No I hadn't considered this for my home considering I am going with fiber cement, though I had been watching a small bungalow being resided in redwood last summer and a rain screen was used. I'll look more into this for my application. Sounds like this would generally encourage drying of the wall to the exterior of the house. Thanks for the PDF's.


****The SPF has a perm. rating of 1.8 at 1” thick (semi-permeable), did you primer the ceiling inside for the v.b. or no, as cellulose manufacturer recommends? http://www.applegateinsulation.com/C...id=249418&fd=0****

No, I did not add the VB primer to ceiling because the foam is my VB in this application. I need my ceiling drywall to breath into the living space. Do you see any issues that I should be concerned with using this method?

Thanks,
DoItMyselfToo

Gary in WA 01-08-2010 06:44 PM

“I've thought about this and have had some concern as drying to the exterior seems like it would discourage mold issues inside the home. Thoughts?” ---- I agree. I would use fiber cement siding on furring, builder’s paper, plywood, some rigid foam (taped and sealed), studs with cellulose, drywall and an interior latex paint. At the corners (and every 16% of footage or Building Department codes), have the ply/foam reversed to meet wall shear flow. The cement siding (reservoir cladding on p.t. furring) would be uncoupled from the building, the paper- 6 perms; the foam -1.5 perms. per inch or 0.9 perms for 2”; ply.- 0.7 perms; cellulose- 29 perms, drywall- 49.74 perms; latex paint- 3.5-6.1 perms. . If required, a v.b. primer paint- .45 perms.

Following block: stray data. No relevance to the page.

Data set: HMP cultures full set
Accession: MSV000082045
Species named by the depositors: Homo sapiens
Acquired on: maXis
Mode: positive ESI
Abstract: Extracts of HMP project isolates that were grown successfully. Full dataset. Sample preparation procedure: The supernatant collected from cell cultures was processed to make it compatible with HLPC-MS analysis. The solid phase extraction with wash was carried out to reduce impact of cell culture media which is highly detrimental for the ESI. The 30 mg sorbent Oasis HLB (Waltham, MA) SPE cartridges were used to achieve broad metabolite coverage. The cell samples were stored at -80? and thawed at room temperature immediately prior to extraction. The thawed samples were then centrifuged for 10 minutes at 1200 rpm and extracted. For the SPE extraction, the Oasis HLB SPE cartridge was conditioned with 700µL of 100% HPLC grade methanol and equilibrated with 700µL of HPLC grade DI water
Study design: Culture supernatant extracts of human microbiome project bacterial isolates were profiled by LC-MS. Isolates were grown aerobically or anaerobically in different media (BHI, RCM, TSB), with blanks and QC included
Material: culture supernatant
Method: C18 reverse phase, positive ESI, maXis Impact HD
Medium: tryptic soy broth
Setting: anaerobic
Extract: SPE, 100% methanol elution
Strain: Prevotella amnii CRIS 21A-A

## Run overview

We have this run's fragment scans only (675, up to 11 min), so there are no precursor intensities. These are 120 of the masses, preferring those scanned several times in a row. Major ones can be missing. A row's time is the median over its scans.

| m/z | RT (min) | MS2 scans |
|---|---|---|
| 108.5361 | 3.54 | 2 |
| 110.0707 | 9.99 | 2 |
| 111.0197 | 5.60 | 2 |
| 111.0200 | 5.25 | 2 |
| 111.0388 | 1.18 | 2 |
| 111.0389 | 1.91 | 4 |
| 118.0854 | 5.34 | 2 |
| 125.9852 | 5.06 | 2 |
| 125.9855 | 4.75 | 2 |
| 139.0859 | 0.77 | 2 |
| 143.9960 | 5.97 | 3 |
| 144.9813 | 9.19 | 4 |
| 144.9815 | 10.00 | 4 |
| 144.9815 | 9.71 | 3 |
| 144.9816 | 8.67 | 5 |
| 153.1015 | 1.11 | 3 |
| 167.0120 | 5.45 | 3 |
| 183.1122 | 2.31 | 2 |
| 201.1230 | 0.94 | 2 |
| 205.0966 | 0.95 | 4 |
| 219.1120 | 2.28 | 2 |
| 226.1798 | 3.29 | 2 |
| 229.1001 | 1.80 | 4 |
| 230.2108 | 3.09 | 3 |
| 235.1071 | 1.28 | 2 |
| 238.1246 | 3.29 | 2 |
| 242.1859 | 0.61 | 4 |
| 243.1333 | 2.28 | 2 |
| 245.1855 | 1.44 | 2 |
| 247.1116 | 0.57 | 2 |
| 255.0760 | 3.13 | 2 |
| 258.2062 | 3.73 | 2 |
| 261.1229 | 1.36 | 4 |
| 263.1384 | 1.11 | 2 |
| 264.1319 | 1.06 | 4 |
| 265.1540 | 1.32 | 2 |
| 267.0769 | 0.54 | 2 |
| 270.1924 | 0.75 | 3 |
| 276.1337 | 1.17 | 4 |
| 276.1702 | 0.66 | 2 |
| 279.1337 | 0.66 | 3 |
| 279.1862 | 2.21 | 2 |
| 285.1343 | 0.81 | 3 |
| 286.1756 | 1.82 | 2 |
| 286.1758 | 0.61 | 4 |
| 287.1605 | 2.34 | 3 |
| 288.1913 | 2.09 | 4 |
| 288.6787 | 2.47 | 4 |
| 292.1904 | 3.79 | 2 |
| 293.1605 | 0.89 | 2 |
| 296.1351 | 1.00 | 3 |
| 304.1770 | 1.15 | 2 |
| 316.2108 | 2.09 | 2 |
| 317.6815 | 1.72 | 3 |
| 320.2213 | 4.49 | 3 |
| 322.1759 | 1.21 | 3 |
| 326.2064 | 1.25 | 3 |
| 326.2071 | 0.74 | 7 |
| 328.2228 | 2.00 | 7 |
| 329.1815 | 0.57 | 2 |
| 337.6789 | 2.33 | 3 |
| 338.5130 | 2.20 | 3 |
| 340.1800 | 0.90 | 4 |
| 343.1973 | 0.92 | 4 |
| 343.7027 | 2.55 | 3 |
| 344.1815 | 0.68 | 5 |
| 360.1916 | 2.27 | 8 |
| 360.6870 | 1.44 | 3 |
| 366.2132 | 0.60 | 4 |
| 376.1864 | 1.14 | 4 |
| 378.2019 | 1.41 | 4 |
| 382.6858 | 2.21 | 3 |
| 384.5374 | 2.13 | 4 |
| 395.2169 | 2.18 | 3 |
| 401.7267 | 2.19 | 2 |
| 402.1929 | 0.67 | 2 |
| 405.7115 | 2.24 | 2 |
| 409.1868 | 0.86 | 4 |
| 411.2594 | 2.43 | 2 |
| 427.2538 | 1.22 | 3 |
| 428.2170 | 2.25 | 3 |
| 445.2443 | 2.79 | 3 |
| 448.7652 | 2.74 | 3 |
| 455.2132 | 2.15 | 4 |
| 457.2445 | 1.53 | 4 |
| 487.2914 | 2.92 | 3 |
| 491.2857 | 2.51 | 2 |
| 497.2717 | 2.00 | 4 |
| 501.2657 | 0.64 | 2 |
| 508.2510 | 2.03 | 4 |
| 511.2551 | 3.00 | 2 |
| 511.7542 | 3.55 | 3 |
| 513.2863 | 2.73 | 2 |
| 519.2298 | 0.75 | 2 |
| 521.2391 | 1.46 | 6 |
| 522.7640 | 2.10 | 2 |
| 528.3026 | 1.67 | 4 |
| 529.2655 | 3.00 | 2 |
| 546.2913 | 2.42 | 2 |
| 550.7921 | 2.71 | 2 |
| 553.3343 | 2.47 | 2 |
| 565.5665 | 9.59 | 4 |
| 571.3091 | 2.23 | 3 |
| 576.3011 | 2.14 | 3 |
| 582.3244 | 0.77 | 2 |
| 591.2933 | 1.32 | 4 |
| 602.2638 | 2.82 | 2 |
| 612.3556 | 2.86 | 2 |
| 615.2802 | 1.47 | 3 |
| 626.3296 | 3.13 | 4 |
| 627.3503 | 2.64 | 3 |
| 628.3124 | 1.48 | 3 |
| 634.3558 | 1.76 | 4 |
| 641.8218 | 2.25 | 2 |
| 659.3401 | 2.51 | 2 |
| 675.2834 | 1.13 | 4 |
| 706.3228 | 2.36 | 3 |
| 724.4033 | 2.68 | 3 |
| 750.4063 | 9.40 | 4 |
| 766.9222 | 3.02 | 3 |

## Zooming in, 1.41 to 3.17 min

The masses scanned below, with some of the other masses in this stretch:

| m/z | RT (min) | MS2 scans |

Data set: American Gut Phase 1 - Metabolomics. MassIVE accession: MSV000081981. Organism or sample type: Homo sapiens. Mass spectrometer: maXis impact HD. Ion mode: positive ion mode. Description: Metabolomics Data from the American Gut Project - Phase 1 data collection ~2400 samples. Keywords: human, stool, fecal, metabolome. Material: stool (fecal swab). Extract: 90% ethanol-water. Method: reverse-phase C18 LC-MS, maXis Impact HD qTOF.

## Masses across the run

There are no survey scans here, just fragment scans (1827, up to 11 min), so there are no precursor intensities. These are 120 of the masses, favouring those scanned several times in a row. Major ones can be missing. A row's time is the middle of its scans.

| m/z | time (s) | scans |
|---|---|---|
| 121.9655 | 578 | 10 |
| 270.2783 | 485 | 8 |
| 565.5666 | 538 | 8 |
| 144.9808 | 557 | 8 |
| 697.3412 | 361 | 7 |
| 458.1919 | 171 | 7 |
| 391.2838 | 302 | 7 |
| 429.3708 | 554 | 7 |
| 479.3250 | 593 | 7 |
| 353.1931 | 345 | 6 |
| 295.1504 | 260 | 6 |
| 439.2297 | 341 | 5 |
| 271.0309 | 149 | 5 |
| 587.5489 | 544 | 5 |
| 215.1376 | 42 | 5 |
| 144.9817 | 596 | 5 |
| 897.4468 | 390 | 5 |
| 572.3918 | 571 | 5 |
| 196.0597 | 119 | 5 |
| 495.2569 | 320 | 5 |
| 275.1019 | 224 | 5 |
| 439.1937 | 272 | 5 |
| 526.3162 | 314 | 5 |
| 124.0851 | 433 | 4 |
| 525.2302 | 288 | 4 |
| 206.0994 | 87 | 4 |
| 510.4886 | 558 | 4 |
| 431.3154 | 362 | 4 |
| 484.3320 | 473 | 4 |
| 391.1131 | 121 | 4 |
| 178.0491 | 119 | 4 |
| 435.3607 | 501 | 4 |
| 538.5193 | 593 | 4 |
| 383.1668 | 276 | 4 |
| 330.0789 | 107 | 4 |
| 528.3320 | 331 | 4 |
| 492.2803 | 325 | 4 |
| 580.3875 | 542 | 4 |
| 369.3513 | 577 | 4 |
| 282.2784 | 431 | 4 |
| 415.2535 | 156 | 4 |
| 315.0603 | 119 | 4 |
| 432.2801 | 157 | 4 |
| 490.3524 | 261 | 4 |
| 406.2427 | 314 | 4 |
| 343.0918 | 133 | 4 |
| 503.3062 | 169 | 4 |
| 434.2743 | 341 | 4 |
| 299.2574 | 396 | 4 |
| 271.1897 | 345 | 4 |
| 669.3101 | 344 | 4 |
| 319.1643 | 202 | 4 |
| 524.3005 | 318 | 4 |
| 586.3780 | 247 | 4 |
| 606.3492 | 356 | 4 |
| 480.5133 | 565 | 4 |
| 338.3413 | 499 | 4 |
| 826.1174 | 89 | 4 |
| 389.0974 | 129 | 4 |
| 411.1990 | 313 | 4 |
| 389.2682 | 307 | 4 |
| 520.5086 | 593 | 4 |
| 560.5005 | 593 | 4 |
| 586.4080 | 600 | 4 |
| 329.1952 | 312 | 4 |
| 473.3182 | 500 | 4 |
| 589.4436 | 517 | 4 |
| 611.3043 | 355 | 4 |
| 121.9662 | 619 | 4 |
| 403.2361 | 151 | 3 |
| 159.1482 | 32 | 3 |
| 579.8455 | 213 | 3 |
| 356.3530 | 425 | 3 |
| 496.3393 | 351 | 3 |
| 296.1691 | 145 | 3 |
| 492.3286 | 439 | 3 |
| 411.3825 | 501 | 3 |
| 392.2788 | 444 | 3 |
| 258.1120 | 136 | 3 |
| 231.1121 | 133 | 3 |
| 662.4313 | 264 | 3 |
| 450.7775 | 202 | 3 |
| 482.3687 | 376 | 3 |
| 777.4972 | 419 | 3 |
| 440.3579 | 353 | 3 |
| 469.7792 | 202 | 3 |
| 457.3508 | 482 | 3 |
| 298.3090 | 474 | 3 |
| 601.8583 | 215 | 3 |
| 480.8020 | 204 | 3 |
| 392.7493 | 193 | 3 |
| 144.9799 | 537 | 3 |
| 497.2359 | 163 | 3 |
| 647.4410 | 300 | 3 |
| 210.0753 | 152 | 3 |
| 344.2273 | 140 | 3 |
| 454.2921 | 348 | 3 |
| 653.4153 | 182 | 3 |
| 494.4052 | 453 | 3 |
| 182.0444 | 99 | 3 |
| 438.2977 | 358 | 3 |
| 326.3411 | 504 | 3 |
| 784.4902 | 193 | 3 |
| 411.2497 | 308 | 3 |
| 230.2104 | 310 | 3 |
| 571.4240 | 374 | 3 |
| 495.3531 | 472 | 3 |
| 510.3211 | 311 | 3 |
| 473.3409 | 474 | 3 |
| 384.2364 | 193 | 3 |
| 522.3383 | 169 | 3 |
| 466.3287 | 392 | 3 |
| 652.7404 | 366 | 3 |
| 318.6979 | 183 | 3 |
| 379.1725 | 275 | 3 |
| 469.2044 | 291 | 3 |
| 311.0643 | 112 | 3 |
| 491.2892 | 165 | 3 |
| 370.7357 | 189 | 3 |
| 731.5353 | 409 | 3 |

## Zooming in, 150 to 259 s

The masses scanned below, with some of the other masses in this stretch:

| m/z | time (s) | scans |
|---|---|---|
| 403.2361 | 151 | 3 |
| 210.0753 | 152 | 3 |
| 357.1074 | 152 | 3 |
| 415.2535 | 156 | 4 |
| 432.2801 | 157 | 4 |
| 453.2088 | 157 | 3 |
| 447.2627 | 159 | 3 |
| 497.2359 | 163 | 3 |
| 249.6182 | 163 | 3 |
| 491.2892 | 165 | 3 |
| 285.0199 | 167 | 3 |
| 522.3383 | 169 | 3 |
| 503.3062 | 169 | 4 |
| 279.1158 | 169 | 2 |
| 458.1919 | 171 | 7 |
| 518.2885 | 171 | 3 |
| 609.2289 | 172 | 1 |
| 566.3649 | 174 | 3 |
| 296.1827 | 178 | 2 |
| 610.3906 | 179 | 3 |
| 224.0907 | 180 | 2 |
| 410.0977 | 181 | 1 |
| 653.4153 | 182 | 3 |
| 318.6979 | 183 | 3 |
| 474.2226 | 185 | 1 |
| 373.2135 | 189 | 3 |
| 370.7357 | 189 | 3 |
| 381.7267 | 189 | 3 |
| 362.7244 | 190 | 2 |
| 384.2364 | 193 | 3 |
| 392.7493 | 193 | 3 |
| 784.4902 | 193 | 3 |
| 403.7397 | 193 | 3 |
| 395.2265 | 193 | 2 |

Read this on manufactured homes (mobile), interior v.b. and stopping exfiltration in Madison, WI.: http://www.fpl.fs.fed.us/documnts/pdf1993/burch93a.pdf

Compare these cities’s heating days to yours and the wall systems: http://www.buildingscience.com/docum...Insulation.pdf

“No, I did not add the VB primer to ceiling because the foam is my VB in this application. I need my ceiling drywall to breath into the living space. Do you see any issues that I should be concerned with using this method?” ----------- 1’ of SPF is only 1.8 perms (semi-permeable) . Double that, and ½ the perms = 2”of foam is 0.9 perms (semi-impermeable), barely a vapor retarder- (1 perm, by most standards) A good read: http://www.buildingscience.com/docum...gs?full_view=1

Be safe, Gary

discdog 05-06-2011 01:50 AM

How did the insulation retrofit?
 
I'd love to hear your story about how your plan worked out.


All times are GMT -5. The time now is 07:43 PM.